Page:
Expanded Medicaid’s fine print gives middle-age adults big jolt

The Seattle TimesDecember 16, 2013 

Sofia Prins and Gary Balhorn, both 62, decided to marry so they wouldn’t have to get health insurance individually through Medicaid, which could bill their estates after death. The Port Townsend couple’s joint income is too high for Medicaid but low enough for tax credits.

BETTINA HANSEN — The Seattle Times

It wasn’t the moonlight, holiday-season euphoria or family pressure that made Sophia Prins and Gary Balhorn, both 62, suddenly decide to get married.

It was the fine print.

As fine print is wont to do, it had buried itself in a long form — Balhorn’s application for free health insurance through the expanded state Medicaid program. As the paperwork lay on the dining-room table in Port Townsend, Prins began reading.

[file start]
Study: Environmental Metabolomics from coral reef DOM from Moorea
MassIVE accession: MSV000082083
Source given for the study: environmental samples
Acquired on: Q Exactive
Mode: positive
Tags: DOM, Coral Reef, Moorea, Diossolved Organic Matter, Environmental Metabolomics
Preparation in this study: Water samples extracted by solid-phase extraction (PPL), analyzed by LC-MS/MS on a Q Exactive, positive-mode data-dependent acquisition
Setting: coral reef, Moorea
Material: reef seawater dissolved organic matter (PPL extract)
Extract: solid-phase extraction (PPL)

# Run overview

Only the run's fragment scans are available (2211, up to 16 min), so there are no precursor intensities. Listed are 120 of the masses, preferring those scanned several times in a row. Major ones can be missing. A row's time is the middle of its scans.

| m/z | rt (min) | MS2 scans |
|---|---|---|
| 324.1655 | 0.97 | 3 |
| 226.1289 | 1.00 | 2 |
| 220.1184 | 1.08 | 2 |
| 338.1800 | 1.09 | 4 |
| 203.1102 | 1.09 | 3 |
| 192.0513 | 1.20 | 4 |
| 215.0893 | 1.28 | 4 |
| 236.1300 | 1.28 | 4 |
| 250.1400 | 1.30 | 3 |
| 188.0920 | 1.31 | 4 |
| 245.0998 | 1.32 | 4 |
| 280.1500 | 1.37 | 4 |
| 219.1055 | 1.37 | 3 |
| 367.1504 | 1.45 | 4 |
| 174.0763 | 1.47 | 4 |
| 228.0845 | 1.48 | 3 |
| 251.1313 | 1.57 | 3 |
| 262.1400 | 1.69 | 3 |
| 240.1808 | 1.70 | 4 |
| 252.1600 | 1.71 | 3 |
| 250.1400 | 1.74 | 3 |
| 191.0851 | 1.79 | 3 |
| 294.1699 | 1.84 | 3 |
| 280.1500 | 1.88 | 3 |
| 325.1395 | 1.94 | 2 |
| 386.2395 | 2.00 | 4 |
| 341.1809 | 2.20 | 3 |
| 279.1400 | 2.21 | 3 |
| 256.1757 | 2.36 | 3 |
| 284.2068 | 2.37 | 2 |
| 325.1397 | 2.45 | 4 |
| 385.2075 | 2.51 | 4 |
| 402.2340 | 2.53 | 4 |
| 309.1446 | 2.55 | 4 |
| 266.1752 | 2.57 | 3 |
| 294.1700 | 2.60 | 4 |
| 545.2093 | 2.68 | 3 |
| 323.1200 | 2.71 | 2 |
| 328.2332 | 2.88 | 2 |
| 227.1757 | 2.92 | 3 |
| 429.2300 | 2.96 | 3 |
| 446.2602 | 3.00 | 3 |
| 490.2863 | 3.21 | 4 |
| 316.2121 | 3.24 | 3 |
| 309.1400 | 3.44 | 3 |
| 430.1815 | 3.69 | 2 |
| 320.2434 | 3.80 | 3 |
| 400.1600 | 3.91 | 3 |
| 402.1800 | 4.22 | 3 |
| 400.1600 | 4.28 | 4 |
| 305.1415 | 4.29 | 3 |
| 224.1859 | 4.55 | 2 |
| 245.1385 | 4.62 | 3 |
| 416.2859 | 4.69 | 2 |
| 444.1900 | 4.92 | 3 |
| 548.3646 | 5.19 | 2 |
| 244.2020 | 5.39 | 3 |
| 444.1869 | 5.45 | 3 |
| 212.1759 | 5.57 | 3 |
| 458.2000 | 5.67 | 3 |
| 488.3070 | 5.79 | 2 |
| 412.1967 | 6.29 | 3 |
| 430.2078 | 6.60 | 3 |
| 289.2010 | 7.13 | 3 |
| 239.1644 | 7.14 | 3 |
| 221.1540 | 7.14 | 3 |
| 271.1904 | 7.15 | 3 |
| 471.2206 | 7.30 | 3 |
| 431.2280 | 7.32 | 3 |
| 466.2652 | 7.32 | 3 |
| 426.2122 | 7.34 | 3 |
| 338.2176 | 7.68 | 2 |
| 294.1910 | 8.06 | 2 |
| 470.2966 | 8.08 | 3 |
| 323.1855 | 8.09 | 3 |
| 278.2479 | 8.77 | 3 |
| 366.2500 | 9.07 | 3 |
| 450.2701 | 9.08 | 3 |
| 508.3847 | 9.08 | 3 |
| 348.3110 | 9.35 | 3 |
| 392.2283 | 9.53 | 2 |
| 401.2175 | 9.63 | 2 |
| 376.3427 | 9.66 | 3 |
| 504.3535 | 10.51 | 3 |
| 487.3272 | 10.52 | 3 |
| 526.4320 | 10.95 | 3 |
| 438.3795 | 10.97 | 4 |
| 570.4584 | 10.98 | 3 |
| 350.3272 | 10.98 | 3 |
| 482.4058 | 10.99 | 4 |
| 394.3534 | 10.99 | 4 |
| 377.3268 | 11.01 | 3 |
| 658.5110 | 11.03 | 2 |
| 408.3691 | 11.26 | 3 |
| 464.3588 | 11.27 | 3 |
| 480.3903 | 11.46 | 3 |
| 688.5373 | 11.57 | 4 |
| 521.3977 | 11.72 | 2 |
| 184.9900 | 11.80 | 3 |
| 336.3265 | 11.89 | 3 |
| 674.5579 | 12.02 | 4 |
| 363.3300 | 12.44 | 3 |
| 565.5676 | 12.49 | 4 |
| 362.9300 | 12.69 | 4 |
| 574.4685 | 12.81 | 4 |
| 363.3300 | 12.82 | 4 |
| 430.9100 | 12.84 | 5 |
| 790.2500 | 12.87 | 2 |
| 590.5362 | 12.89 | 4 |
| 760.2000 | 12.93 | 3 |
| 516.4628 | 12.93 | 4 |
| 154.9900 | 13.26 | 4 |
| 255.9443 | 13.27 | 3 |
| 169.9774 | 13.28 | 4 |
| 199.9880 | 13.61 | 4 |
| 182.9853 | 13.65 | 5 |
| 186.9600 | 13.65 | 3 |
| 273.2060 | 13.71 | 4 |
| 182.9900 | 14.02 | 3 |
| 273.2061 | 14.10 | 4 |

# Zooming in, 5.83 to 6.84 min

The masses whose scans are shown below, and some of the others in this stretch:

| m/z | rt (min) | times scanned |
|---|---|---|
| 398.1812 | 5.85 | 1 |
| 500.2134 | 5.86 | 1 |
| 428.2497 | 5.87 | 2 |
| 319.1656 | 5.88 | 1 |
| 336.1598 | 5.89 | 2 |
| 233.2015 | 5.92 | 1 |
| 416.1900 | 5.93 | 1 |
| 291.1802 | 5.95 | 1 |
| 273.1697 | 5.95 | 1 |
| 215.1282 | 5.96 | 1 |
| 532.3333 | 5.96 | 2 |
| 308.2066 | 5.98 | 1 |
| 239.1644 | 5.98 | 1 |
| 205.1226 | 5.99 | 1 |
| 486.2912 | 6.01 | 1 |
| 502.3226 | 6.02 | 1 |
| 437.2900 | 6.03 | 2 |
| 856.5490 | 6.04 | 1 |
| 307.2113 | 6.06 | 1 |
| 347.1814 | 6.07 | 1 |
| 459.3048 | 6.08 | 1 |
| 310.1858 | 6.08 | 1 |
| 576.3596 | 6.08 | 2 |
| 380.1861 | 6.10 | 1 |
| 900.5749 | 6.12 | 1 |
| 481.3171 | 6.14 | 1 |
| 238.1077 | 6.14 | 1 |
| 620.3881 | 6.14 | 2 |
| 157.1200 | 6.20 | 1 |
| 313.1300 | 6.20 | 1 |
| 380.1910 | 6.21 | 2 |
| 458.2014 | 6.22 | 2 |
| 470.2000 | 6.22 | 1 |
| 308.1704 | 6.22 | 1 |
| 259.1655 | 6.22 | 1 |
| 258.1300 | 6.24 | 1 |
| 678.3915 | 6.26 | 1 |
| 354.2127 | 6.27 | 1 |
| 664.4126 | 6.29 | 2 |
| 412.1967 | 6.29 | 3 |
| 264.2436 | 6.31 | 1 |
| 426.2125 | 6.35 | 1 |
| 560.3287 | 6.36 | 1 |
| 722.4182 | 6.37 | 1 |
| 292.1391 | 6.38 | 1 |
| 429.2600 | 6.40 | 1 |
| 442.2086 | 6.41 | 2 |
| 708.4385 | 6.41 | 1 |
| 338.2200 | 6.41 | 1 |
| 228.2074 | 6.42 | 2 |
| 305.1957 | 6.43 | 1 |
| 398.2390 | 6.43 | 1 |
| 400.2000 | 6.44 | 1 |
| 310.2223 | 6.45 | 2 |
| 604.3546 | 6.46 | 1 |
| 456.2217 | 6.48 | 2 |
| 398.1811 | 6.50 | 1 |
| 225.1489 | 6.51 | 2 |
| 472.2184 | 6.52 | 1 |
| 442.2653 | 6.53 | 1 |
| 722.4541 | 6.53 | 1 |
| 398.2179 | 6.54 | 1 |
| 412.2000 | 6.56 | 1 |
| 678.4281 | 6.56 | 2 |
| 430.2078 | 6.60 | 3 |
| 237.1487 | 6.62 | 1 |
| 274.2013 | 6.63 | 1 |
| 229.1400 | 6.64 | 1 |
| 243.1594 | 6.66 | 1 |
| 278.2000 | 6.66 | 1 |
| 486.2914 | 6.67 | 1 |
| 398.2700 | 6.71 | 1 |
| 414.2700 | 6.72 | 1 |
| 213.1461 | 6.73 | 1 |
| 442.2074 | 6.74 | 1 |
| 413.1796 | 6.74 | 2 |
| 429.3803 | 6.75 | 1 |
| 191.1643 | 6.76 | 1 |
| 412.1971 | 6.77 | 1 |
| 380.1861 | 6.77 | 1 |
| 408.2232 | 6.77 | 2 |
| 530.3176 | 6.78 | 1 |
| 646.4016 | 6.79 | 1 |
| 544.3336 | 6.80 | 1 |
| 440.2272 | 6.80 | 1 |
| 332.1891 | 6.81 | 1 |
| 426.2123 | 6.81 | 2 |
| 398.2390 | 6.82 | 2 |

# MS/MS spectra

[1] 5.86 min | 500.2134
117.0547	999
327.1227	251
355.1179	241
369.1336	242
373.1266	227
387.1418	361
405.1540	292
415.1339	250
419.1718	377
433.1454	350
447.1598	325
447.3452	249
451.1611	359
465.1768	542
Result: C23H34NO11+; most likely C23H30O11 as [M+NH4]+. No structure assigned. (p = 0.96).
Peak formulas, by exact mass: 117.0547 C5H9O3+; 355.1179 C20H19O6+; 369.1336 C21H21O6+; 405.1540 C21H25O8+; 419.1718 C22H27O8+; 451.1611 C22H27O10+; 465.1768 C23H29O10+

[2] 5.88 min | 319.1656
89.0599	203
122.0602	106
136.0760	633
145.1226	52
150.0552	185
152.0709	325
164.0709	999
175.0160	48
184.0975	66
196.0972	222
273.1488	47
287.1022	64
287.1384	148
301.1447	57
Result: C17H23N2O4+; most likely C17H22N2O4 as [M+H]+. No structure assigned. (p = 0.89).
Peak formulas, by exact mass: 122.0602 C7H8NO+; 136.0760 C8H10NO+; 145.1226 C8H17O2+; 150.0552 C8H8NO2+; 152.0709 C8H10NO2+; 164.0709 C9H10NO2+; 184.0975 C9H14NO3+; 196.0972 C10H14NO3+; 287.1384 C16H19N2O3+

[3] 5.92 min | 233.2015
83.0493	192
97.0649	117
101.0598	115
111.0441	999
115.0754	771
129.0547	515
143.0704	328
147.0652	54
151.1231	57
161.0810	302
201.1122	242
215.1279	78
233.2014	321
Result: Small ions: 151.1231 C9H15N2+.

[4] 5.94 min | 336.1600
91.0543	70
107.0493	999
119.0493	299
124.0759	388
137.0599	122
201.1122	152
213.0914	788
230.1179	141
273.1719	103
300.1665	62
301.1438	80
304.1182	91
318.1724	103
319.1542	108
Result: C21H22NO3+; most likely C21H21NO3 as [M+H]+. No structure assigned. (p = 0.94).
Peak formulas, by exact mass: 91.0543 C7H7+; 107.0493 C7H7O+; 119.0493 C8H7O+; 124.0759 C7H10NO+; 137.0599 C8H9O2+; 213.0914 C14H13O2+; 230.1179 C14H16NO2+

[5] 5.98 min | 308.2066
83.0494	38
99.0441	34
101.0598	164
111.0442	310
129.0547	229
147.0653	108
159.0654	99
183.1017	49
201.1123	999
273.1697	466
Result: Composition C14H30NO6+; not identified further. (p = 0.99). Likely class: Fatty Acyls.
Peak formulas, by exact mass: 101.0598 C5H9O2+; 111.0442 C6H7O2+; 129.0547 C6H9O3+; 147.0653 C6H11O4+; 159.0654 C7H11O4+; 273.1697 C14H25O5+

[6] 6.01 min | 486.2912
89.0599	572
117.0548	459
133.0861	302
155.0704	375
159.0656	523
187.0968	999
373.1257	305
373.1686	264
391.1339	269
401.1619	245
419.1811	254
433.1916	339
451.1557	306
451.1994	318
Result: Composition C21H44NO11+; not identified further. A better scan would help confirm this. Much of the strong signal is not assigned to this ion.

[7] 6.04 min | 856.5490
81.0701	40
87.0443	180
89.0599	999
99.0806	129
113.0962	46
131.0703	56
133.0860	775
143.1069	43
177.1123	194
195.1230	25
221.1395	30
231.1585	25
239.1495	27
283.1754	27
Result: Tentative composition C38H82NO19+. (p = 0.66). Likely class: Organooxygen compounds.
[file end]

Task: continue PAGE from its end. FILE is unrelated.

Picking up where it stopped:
She was shocked: If you’re 55 or over, Medicaid can come back after you’re dead and bill your estate for ordinary health-care expenses.

The way Prins saw it, that meant health insurance via Medicaid is hardly “free” for Washington residents 55 or older. It’s a loan, one whose payback requirements aren’t well advertised. And it penalizes people who, despite having a low income, have managed to keep a home or some savings they hope to pass to heirs, Prins said.

With an estimated 223,000 adults seeking health insurance headed toward Washington’s expanded Medicaid program over the next three years, the state’s estate-recovery rules, which allow collection of nearly all medical expenses, have come under fire.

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